Norwegian police have apologized for the first time over their role in arresting and deporting over 700 Jews while under German occupation during World War II. The prime minister apologized earlier this year.
The statement came on Monday, the 70th anniversary of the first deportation of Jews, when 532 people were sent to the Auschwitz death camp.
"Norwegian police officers participated in the arrest and deporation of Jews," said police chief Odd Reidar Humlegaard.
"It is fitting that I express my regret for the role police played in the arrest and deportation of these completely innocent victims," he added.
German forces occupied Norway from April 9, 1940 to May 8, 1945. Norway's leader during the occupation, Vidkun Quisling, ordered the registration of Jews in 1942, and the state was complicit in their deportation.
After the war, individual members of the Norwegian police were convicted of varying crimes, including torture and executions.
Norway's government acknowledged its role in the affair in 1998 and paid approximately $60 million (46 million euros) to Norwegian Jews and Jewish organizations for lost property.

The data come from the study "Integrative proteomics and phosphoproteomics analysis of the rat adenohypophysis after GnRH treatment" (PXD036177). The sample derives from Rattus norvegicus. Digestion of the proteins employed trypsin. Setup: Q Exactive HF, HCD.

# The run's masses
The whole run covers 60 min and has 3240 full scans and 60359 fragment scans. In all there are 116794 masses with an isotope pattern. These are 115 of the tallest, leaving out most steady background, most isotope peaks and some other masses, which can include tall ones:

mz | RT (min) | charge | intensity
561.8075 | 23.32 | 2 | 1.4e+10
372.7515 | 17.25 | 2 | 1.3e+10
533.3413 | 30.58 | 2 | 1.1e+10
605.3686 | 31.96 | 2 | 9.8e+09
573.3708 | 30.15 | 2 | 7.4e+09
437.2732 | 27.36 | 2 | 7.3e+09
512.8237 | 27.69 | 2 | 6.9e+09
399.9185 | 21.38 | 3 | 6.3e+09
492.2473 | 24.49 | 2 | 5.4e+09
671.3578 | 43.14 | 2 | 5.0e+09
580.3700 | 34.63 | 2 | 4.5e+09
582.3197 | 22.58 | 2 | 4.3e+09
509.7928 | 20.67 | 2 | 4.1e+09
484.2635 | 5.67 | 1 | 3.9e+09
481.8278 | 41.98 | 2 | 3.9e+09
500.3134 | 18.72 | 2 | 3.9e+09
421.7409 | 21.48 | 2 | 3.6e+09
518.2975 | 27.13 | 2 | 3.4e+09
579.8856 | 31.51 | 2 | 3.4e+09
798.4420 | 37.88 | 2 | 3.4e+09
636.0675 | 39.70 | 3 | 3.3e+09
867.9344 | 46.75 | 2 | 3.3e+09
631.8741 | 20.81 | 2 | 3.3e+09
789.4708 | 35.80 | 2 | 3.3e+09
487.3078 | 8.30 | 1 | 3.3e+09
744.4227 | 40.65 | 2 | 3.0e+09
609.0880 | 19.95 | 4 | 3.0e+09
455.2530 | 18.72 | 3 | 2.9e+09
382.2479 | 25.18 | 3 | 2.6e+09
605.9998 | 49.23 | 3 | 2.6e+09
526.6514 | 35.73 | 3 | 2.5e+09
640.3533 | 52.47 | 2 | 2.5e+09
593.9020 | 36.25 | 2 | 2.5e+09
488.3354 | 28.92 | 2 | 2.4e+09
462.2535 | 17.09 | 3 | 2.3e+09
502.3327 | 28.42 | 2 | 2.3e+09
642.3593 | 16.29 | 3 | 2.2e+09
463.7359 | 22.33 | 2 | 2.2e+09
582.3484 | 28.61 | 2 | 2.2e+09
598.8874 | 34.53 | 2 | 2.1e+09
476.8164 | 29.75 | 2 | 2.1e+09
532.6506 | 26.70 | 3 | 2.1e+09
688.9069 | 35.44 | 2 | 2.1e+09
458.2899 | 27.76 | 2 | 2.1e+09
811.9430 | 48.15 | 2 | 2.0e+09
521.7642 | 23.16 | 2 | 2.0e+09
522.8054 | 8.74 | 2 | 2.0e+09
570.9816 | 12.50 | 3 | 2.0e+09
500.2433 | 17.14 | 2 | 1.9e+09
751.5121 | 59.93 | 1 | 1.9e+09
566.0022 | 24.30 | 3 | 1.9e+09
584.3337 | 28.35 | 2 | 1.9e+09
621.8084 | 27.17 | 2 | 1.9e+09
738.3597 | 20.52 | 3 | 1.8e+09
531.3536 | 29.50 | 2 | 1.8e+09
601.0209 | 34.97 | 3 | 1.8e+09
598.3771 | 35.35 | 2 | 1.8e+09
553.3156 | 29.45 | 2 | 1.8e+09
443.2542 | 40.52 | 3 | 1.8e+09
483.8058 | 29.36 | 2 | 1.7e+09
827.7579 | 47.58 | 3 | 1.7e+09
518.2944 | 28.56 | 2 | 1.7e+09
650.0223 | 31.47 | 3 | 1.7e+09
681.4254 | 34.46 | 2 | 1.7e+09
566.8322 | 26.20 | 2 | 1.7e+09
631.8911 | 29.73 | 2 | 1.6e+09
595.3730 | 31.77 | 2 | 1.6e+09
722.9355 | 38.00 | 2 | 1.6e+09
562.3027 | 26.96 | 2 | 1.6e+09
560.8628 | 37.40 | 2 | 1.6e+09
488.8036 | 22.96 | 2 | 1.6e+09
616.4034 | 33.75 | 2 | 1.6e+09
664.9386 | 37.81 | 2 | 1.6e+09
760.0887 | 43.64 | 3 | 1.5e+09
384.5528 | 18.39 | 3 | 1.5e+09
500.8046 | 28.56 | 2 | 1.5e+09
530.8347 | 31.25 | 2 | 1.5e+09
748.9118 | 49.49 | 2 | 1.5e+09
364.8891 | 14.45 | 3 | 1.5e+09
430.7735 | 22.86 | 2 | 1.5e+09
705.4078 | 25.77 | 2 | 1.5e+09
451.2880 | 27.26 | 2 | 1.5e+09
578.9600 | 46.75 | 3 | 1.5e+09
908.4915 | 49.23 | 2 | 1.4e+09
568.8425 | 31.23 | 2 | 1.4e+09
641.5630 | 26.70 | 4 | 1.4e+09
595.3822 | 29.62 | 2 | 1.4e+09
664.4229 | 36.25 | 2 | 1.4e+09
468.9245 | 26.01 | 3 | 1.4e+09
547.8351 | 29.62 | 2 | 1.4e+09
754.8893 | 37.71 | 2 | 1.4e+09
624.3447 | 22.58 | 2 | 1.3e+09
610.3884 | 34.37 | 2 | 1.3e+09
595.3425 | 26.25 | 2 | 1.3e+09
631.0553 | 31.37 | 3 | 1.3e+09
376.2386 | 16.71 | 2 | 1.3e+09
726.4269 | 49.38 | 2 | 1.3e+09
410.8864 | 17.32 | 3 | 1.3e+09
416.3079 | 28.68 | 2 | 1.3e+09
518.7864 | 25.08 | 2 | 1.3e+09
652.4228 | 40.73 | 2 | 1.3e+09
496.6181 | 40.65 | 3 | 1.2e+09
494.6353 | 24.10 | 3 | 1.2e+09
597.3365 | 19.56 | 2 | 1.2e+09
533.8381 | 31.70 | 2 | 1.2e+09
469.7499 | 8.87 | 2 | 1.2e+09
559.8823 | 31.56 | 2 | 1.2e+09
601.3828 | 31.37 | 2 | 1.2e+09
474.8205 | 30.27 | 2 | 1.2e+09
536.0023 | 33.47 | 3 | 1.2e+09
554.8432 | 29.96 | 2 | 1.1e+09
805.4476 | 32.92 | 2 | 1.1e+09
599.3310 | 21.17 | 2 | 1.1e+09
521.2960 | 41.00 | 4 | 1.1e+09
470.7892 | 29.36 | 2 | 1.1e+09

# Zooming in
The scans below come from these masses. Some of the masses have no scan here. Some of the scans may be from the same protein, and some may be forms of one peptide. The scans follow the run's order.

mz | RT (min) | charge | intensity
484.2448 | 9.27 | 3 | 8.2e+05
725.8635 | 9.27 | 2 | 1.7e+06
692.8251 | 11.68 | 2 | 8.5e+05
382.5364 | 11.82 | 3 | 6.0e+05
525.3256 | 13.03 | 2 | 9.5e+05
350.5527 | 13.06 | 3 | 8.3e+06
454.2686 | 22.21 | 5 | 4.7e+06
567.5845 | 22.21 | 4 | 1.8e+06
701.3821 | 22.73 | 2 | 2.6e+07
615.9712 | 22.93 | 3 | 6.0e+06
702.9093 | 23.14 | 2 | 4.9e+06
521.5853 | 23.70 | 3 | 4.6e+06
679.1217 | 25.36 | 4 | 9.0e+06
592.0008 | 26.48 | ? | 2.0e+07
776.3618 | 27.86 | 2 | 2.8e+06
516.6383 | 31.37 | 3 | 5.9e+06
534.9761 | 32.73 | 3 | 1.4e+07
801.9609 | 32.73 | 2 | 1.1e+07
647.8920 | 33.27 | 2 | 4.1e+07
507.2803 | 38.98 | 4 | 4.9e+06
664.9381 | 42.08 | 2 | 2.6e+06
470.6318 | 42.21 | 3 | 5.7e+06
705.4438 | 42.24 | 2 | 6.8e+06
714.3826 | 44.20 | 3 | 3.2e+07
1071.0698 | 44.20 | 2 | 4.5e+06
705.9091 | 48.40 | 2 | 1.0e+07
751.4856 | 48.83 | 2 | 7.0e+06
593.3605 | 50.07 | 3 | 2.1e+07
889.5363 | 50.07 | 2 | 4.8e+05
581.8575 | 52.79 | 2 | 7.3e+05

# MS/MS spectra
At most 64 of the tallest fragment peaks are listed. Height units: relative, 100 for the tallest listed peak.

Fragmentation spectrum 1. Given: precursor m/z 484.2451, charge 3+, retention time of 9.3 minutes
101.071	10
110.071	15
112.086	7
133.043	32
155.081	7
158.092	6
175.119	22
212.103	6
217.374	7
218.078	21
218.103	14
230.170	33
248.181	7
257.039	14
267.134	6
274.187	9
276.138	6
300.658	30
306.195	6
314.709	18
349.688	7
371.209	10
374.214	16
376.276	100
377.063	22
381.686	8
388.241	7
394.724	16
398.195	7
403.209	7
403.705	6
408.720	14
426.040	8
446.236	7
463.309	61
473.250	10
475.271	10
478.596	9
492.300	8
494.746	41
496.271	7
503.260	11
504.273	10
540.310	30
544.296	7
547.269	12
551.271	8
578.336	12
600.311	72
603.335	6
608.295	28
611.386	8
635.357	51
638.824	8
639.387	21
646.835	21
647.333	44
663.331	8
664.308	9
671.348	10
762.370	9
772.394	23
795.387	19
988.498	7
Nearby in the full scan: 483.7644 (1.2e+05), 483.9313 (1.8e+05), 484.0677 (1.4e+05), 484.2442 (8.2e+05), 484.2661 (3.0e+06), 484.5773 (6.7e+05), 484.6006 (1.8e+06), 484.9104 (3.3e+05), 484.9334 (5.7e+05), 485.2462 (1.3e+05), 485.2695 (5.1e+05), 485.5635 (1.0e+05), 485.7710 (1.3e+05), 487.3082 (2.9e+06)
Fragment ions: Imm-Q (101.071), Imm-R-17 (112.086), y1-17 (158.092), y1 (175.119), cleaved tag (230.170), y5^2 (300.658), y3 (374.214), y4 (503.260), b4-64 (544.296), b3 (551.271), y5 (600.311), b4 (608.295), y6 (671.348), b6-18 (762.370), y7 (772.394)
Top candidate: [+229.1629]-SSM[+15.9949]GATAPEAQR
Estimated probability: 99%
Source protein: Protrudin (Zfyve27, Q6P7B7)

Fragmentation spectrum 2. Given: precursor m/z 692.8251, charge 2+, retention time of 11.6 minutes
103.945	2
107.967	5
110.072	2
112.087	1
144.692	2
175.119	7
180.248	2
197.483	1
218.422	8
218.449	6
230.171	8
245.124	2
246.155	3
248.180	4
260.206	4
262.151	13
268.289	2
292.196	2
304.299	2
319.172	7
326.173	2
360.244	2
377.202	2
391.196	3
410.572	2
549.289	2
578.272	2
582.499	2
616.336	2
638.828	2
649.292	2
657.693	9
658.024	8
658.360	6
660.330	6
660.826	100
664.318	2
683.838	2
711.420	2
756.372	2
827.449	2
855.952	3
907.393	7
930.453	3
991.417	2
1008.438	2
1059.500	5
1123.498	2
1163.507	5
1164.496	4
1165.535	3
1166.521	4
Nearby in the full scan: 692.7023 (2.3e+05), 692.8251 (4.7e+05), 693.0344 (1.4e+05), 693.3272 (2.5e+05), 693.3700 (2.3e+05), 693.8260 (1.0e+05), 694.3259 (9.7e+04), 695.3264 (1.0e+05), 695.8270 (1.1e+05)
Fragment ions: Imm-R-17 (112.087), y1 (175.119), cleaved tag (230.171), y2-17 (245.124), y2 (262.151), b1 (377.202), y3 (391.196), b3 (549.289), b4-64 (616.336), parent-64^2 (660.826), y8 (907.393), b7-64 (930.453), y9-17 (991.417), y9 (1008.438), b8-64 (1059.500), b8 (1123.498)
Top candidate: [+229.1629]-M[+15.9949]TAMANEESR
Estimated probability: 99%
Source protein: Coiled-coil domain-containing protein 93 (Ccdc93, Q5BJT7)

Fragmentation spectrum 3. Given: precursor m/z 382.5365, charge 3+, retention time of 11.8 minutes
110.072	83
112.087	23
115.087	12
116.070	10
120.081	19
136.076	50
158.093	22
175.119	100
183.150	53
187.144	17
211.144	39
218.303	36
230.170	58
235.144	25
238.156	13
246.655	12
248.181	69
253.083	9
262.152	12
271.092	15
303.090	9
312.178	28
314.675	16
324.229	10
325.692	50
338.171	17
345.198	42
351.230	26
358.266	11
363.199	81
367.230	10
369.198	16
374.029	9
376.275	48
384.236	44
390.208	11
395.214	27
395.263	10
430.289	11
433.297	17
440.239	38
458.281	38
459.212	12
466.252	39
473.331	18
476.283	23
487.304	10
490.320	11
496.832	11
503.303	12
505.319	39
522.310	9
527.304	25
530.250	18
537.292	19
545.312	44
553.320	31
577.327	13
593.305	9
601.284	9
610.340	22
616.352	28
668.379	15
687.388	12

The state controversially did not issue a full apology at the time, but in May of this year Prime Minister Jens Stoltenberg made a formal apology.
"I could say it was about time, but it was good to hear," said 89-year-old Samuel Steinman, the only surviving Norwegian Jewish deportee.
Deportations during the war
Of the 772 Norwegian Jews and Jewish refugees deported to Nazi concentration camps, only 34 survived the war.
The Jewish population of Norway increased from 1,700 before the war to 2,100 by 1942, as refugees from Germany, Austria and Czechoslovakia fled mainland Europe.
dr/pfd (dpa, Reuters)